Small Claims Court

Small Claims Court

What is a small claims court?

A Small Claims Court is a court that operates in the Magistrate court with limited powers prescribed by the Act. The proceedings of this court are open to the public. However, a presiding officer may conduct the hearing in camera (in private) for good reasons. The objectives for setting up of these courts was to simplify procedure and allow access to justice by those who are incapable of engaging lawyers and whose claims are within the powers of the court.

What makes the court easy to use?

  • The atmosphere in the court is relaxed and informal
  • The proceedings are conducted in any of the official languages of Botswana
  • Lawyers are not allowed to appear to represent parties in that court
  • The court may allow or call further witness(es) to give evidence
  • The fees for initiating a case are low
  • Interpretation is provided for those who do not understand any of the official languages used in court.
  • If the plaintiff is unable to prepare his own documents, the clerk of court will assist to draft the documents for free
  • Strict Rules of evidence do not apply in the court and cases before the court must be completed in one sitting
  • The judgment of the court is final and cannot be appealed against but can be reviewed on the grounds that the magistrate did not have jurisdiction over the matter for gross irregularity.

Who can take a case to that court?

  • Any person who resides in or carries on a business or is employed within the court area of jurisdiction
  • Any person who has a case which arose in the district of the court
  • Any person who is a party to a case and does not object to the jurisdiction of the court.

N.B: Only natural persons may institute cases in this court. However, a corporate body or association may be a party only as a defendant and may bring counter claim.

What claims can be brought to this court?

  • Claims for payment, delivery or transfer of money owed or other property, movable or immovable, where the claim or value of the property or money does not exceed such monetary limits as may be prescribed in the rules currently P10 000
  • Claims for eviction where the value of the right of occupation does not exceed such monetary limits as may be prescribed in the rules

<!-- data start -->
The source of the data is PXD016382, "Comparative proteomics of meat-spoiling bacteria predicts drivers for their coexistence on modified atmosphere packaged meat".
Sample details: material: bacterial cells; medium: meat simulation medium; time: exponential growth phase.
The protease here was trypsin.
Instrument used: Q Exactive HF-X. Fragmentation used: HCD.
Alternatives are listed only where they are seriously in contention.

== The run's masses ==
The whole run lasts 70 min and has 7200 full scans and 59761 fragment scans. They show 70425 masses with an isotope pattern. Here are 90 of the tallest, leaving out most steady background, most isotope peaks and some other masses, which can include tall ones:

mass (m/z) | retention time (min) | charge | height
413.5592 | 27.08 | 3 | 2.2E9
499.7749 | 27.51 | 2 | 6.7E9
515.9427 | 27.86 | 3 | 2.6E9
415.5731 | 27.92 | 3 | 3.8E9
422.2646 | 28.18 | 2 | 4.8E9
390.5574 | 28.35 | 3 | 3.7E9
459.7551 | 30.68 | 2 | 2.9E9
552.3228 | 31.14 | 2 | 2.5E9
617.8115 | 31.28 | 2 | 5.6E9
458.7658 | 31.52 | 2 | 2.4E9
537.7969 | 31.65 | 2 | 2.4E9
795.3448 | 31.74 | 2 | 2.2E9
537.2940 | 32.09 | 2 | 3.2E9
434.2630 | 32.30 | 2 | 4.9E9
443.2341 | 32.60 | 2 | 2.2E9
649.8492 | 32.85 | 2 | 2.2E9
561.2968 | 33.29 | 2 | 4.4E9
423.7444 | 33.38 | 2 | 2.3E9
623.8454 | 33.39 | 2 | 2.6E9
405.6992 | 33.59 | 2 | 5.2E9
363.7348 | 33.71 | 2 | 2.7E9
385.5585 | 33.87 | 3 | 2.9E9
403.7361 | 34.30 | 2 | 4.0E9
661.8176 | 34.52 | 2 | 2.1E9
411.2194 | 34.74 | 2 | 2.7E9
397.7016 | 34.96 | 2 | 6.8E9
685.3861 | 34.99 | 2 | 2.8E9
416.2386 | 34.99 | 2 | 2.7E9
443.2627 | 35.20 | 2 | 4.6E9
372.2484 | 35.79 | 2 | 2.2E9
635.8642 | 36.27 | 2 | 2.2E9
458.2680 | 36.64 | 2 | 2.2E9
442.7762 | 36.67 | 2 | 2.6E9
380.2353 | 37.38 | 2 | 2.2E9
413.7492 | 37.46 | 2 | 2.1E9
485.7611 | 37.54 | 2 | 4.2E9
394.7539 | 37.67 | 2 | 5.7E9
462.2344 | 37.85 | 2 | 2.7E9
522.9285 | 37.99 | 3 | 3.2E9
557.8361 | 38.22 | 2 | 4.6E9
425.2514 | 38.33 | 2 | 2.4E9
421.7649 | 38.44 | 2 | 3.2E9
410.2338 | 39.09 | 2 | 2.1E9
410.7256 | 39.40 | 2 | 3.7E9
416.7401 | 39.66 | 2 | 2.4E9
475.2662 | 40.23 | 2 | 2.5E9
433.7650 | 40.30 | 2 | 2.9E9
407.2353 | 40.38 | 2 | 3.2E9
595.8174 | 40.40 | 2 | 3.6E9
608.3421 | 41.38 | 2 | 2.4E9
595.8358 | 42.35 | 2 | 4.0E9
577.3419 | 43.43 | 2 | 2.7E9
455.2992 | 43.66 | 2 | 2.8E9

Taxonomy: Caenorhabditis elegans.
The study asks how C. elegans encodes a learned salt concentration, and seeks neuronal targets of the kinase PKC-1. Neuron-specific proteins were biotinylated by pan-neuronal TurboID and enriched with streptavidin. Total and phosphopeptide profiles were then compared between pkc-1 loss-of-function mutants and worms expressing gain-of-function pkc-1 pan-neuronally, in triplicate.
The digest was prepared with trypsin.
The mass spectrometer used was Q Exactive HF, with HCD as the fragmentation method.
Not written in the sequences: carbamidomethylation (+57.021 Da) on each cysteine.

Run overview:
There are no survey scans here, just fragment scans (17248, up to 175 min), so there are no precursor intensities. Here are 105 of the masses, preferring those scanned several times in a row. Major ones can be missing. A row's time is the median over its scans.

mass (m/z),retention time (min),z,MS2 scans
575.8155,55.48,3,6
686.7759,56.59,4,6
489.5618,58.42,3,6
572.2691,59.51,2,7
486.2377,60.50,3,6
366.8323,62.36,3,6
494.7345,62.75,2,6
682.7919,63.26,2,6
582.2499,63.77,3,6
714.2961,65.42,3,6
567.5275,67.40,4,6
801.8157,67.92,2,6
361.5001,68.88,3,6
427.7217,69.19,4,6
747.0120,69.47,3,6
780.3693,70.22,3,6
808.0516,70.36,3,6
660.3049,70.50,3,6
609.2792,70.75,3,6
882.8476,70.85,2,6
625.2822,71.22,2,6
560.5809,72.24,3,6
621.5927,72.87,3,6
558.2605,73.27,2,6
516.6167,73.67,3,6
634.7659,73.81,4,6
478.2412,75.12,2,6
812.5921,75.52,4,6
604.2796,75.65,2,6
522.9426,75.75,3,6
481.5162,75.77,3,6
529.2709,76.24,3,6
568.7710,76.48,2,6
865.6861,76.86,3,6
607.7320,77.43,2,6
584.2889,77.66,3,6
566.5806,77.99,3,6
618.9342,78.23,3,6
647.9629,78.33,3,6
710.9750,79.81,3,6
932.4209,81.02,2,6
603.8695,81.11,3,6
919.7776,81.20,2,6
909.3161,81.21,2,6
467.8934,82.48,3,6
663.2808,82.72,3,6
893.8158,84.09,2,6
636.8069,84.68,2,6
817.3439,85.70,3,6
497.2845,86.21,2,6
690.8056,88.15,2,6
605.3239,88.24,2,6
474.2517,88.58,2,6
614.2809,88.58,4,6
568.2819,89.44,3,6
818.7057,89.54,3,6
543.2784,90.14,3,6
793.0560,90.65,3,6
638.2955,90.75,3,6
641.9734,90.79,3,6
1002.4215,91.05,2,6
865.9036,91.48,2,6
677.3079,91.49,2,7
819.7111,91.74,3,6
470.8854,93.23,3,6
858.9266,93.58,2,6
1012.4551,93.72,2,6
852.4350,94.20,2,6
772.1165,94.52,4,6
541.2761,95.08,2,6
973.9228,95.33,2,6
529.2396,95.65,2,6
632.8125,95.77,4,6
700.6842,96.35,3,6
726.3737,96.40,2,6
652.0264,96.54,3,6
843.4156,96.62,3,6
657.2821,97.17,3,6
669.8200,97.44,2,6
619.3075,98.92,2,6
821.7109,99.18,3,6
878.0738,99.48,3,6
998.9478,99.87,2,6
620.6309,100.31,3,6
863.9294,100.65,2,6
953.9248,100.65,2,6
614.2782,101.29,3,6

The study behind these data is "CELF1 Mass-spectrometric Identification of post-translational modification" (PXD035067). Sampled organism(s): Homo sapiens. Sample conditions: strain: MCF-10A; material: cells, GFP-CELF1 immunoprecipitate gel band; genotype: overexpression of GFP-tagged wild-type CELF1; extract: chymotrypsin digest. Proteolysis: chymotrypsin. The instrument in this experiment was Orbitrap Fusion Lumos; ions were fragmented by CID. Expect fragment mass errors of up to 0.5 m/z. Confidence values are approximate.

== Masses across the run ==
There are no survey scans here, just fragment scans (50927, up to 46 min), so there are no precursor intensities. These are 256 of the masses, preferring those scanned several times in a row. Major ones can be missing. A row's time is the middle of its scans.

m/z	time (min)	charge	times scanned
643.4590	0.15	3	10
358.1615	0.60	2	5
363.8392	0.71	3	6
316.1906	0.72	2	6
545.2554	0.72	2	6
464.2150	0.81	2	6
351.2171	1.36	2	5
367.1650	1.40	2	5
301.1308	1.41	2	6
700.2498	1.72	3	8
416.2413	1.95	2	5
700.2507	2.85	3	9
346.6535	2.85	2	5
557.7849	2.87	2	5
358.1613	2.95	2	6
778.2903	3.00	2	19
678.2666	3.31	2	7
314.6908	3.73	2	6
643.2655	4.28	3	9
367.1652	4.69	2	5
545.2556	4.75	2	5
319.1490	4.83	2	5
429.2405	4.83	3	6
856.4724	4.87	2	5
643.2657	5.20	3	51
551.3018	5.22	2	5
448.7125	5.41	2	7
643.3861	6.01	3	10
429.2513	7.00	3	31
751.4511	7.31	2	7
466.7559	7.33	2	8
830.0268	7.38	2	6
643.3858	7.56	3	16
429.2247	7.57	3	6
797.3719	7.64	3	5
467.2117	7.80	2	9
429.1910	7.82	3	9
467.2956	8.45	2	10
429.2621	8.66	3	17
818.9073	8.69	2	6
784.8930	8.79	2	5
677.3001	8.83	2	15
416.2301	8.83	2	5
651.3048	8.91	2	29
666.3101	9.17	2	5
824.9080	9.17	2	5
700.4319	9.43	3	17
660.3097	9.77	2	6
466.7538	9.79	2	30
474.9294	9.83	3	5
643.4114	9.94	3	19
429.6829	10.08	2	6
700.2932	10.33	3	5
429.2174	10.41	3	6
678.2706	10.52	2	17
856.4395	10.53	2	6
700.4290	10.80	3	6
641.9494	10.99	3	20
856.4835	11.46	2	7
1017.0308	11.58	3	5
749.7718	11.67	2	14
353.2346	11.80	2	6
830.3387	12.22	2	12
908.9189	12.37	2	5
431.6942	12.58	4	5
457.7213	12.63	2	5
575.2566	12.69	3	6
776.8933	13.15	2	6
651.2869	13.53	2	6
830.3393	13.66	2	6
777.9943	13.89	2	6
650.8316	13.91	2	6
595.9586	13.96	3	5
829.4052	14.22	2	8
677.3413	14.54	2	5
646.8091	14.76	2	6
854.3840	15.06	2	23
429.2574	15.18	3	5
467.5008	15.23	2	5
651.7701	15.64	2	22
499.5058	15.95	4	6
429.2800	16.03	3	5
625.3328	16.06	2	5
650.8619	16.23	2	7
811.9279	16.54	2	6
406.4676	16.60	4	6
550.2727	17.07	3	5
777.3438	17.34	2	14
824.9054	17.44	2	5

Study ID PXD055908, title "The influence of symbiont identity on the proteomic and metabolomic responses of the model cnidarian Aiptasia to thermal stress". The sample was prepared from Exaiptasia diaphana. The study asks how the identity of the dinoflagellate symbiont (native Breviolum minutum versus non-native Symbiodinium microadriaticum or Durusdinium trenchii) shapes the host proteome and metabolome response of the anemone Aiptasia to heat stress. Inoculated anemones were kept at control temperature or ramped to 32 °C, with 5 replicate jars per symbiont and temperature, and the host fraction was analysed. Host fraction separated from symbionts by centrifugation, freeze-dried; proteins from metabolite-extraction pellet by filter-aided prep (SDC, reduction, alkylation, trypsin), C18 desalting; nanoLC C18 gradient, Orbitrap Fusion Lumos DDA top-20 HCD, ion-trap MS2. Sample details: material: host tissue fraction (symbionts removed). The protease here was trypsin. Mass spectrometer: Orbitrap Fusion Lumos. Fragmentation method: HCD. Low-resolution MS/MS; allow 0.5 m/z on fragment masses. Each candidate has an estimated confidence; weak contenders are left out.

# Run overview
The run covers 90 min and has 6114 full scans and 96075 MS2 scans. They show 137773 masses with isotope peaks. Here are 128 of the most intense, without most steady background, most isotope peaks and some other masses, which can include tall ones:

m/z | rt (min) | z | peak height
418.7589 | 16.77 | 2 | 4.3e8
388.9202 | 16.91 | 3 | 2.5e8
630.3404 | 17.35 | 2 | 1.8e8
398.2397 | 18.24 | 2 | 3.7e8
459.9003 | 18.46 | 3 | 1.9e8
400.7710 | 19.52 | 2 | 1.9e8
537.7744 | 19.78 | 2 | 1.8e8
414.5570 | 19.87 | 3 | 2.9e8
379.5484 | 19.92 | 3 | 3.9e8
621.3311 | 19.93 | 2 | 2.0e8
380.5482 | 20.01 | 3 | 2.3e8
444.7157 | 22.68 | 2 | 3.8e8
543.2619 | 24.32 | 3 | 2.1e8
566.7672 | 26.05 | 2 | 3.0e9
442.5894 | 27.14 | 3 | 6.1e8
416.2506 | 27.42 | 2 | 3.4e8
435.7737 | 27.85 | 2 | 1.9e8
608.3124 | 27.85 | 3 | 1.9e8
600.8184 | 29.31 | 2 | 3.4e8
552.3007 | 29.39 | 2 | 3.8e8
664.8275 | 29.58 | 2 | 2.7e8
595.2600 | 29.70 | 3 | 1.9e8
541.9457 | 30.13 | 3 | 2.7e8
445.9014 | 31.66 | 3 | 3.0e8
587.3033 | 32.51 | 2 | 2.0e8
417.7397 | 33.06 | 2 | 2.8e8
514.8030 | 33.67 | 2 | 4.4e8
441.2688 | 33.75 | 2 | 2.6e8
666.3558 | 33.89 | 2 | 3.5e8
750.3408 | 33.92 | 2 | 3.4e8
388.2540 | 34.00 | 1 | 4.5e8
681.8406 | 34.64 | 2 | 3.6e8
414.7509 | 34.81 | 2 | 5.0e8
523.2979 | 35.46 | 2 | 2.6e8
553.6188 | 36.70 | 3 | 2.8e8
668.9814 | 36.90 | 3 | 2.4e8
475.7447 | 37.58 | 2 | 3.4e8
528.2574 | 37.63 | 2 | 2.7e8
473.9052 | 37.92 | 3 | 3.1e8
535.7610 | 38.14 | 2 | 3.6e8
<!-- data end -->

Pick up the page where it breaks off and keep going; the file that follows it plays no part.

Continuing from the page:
• Claims against sellers of defective goods for refunds or replacement or for cost of repairs, where the value of the claim does not exceed such monetary limits as may be prescribed in the rules
  • Counter claims not exceeding such monetary limits as may be prescribed in the rules court;
  • Any contract, letter, document upon which your claim is based.
  • The defendant’s full name and address including telephone numbers for his house or work

How to start a case

  • Issue a letter of demand setting out your claim and demand that it to be settled within 14 days, failing which action will be instituted. Against the defendant
  • If the defendant fails to settle the claim, request the clerk of court to issue a summons to the defendant.
  • Serve or cause to be served the summons on the defendant
  • If the defendant satisfies the claim by paying, withdraw the action. You may also withdraw the claim if you accept the defendants offer.
  • If judgment is given against the defendant and he fails to pay by paying the debt apply to the Clerk of Court to the issue of a writ of execution
  • Instruct the deputy Sheriff or messenger of court to serve and enforce the writ of execution. The deputy sheriff or messenger of the court will demand payment of the debt and if the defendant fails to satisfy the writ, attach and sell his property.
  • The messenger of the court will give you the proceeds of sale at the conclusion of the sale in execution.

Where do I find these courts?

Currently the courts are found in Francistown and Gaborone.Plans are underway to roll them court to other stations.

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